Who Can Help Locate Your Child
If you are not sure where your child was taken, locating your child is the top priority. Often, the taking parent goes to great lengths to keep this location hidden, and may even change the name of your child. In addition to the assistance that your local law enforcement authorities provide, the following resources are available to help you find your child.
Office of Children's Issues
Once you contact the Office of Children’s Issues in the Department of State’s Bureau of Consular Affairs to report a child’s abduction or wrongful retention, the Office of Children’s Issues can access consular databases and other systems that may provide additional resources in locating children outside the United States. The Office of Children’s Issues can also connect with both domestic and foreign partners to locate missing children and can serve as a liaison with INTERPOL and other law enforcement authorities noted below.
State and Local Law Enforcement
Law enforcement officials may be able to assist you on the local level with locating missing children. Please contact your local city, county, or state agency for further information regarding your options and their abilities in such cases.
U.S. Embassies and Consulates
If you know the country where your child may be located, a consular officer from a U.S. Embassy or Consulate in that country can work with government officials in that country to try to locate your child. The following information will aid in efforts to confirm or rule out your child’s location outside of the United States:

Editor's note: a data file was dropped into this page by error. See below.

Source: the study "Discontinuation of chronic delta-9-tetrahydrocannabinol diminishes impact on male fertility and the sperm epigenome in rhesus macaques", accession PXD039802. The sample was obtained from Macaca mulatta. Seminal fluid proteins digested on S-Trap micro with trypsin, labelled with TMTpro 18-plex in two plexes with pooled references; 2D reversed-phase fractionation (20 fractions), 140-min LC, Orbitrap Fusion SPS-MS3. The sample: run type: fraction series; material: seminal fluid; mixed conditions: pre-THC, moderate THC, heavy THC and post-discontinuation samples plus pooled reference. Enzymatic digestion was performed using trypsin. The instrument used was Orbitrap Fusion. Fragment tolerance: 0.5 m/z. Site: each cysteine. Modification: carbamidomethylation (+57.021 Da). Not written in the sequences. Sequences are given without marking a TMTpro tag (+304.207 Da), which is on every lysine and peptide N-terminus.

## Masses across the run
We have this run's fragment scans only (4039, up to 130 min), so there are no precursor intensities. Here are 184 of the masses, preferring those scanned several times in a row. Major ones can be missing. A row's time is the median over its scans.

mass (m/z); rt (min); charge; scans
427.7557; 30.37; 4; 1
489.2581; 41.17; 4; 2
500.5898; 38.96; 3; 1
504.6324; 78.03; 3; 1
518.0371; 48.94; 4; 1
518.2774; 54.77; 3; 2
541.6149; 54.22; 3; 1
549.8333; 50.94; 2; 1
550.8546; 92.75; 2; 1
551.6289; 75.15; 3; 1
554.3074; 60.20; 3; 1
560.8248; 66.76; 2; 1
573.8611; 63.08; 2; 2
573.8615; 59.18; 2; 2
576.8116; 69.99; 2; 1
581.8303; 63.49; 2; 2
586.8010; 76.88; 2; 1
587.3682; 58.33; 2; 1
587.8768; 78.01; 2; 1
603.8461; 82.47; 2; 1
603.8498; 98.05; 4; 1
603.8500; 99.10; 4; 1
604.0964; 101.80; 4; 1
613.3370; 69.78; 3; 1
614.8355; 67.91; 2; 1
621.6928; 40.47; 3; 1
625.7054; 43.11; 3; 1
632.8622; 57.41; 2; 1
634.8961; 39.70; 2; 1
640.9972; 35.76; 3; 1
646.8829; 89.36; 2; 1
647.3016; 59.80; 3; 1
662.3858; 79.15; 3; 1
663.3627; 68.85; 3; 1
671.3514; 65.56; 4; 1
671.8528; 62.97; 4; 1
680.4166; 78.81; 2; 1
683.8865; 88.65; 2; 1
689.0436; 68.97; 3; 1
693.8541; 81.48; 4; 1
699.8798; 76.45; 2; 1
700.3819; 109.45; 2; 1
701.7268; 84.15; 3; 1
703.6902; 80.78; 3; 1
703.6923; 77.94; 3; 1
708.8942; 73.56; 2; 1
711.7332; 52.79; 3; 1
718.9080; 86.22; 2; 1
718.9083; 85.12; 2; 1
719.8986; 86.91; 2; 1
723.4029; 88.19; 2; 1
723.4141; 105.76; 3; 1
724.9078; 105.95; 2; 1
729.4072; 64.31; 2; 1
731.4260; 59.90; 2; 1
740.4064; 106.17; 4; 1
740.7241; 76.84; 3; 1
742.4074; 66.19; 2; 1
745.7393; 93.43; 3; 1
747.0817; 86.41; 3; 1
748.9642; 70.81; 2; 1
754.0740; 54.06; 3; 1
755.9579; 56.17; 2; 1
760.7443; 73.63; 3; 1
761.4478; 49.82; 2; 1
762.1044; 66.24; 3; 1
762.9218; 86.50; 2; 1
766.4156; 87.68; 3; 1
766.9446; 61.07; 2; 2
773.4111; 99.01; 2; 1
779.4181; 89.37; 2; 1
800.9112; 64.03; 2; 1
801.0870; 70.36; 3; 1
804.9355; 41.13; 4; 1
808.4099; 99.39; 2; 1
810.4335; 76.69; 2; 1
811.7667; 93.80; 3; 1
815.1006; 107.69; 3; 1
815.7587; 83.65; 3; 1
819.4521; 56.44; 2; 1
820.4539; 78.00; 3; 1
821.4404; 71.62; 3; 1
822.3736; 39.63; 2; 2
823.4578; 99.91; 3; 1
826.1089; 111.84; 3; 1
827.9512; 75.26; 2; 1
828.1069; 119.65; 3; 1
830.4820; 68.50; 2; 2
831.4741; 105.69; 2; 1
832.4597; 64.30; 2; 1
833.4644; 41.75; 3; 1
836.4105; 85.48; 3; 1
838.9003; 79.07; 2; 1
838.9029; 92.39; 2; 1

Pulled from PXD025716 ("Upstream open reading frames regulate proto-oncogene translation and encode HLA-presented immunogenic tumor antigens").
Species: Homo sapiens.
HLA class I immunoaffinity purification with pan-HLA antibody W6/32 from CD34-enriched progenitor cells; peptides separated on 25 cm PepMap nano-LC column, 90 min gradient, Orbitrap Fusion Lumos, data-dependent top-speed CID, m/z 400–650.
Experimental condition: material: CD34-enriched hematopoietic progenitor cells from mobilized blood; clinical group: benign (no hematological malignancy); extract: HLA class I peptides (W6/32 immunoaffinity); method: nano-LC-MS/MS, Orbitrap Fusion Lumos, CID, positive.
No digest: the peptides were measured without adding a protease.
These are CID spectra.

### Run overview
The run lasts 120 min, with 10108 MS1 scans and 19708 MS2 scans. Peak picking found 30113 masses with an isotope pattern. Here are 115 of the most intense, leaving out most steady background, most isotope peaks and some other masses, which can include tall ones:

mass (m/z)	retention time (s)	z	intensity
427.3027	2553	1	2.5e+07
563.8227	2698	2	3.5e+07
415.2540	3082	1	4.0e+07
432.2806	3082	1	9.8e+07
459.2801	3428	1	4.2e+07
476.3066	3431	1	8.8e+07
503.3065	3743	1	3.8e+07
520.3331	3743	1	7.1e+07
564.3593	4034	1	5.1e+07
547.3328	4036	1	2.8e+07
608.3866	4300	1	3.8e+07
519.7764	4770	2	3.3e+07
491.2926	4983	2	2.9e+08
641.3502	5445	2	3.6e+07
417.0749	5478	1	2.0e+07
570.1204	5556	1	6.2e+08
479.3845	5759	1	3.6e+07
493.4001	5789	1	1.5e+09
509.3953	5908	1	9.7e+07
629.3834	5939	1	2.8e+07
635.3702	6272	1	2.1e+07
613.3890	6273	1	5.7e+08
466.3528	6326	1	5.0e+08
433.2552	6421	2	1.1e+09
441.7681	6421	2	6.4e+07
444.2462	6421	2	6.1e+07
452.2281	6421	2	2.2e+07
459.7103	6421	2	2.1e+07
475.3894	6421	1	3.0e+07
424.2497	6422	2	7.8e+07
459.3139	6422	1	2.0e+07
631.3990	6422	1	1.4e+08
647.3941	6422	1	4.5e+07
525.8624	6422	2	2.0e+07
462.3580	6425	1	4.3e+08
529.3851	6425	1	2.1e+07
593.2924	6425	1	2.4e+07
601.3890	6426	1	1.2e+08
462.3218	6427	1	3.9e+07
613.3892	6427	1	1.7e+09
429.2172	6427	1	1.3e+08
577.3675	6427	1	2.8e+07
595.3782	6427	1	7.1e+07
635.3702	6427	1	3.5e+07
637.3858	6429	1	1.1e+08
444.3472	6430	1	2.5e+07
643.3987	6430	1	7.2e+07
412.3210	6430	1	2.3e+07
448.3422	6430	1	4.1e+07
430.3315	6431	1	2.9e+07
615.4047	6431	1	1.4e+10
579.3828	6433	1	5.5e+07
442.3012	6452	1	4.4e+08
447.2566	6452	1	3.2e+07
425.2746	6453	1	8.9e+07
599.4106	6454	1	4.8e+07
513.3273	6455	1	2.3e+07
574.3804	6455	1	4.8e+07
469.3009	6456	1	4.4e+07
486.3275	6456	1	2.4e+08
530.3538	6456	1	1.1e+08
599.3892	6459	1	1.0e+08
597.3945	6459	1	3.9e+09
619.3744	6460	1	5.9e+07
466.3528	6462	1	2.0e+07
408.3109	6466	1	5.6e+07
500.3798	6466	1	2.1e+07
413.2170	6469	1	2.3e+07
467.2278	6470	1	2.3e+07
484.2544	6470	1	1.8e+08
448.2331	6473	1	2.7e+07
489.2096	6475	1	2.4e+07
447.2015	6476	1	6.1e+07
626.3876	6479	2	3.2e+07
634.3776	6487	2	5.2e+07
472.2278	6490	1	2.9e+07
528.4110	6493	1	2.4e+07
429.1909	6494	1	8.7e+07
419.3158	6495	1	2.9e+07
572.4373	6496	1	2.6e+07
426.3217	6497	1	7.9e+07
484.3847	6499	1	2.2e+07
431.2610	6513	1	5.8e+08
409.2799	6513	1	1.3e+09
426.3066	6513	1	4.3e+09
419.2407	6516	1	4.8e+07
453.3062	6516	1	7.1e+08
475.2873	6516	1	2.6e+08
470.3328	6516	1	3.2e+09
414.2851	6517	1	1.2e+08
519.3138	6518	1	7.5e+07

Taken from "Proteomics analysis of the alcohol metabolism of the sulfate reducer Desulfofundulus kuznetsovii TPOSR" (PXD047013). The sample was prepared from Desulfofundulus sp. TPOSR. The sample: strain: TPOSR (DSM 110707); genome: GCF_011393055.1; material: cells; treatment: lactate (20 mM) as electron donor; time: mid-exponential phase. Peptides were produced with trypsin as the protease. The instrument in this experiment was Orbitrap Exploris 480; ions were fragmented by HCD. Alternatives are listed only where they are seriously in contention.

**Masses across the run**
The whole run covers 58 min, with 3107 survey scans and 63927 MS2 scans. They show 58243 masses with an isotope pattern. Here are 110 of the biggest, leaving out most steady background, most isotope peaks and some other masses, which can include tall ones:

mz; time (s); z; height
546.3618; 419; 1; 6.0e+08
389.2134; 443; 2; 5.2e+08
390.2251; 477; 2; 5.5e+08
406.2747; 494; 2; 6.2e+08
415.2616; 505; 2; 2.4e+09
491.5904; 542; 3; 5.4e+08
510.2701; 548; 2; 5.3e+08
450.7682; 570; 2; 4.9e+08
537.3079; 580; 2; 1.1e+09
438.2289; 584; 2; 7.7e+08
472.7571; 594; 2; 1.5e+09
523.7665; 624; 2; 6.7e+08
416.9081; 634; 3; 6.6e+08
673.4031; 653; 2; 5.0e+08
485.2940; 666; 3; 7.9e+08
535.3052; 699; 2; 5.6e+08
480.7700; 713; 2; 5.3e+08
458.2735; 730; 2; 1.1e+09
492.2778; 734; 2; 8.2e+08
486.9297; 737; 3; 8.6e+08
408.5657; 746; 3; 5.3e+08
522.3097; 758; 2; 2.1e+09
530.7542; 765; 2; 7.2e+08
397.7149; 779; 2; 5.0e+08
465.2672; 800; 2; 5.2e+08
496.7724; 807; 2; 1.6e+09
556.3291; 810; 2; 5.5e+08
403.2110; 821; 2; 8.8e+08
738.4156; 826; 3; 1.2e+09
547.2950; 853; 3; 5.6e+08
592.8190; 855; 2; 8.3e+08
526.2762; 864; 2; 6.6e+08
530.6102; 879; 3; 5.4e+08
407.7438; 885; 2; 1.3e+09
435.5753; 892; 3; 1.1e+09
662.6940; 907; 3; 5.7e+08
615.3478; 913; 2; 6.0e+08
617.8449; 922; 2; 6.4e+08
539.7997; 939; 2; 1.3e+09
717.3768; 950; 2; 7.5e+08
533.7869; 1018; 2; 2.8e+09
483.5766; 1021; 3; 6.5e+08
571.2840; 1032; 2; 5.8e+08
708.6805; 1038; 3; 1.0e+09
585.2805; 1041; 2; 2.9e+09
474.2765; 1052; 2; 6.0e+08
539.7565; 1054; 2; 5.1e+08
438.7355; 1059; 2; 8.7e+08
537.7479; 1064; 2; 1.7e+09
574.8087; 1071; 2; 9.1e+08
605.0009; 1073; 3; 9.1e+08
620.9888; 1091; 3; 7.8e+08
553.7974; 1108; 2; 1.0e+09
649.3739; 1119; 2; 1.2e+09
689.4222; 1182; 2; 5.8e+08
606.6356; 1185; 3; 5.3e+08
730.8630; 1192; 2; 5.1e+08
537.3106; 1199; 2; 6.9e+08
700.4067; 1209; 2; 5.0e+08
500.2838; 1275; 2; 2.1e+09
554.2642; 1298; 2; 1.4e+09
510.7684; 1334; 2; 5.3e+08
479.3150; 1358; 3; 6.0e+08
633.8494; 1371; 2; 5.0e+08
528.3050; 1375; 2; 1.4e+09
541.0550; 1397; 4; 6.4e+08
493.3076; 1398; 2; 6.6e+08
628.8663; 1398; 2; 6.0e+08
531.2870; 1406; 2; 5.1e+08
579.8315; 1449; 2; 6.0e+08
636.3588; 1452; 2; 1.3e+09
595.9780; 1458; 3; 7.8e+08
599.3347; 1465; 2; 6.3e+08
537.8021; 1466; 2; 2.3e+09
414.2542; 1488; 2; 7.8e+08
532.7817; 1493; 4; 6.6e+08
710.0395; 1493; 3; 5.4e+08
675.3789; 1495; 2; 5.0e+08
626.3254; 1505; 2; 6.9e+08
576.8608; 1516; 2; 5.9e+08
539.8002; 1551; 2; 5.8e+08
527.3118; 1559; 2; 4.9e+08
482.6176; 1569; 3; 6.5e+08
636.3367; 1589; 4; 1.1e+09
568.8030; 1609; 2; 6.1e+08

- Your child's or children's full name (and any aliases, other names by which they may also be known);
- Your child's date and place of birth;
- The full name (and any possible aliases) of the taking parent;
- The names, addresses, telephone numbers of friends, relatives, place of employment, the taking parent’s legal representative or business connections;
- Your child’s last known location.
Federal Bureau of Investigation
Field offices across the country serve as the primary points of contact for those requesting FBI assistance in locating missing children. To request FBI assistance or learn more about their services, please contact the Crimes Against Children Coordinator at your local FBI Office.
On the web:
FBI's Crimes Against Children
The International Police Organization (INTERPOL) can assist in the location of your child by producing a Yellow Notice that will notify INTERPOL when your child passes through an international border that is connected to the INTERPOL system. Additionally, INTERPOL Red Notices can be issued on the taking parent based on state or federal warrants. Ask your local police to contact INTERPOL for more information.
National Center for Missing and Exploited Children (NCMEC)
NCMEC offers parents a wide array of resources and assistance depending on where you live and what your situation is. Please contact 1-800-The-Lost for more details.
What You Can Do
Contact the Authorities
Locate Your Child
State Departments Role
Steps You Can Take on Your Own
Learn about the Hague Abduction Convention & Local Laws
State Department's Role
Steps You Can Take On Your Own
What is the Hague Abduction Convention?
Explore Your Legal Options
Prepare for Reuniting with Your Child
Do not Attempt
We strongly discourage trying to take your child and bring him or her back home because this could:
- Endanger your child and others;
- Have a negative effect on any future legal action you might wish to take in that country;
- Result in your arrest and imprisonment in a foreign country where you are subject to local laws.
If you do succeed in leaving the foreign country with your child, you and anyone who assisted you may be the target of arrest warrants and extradition requests in the United States or any other country where you are found.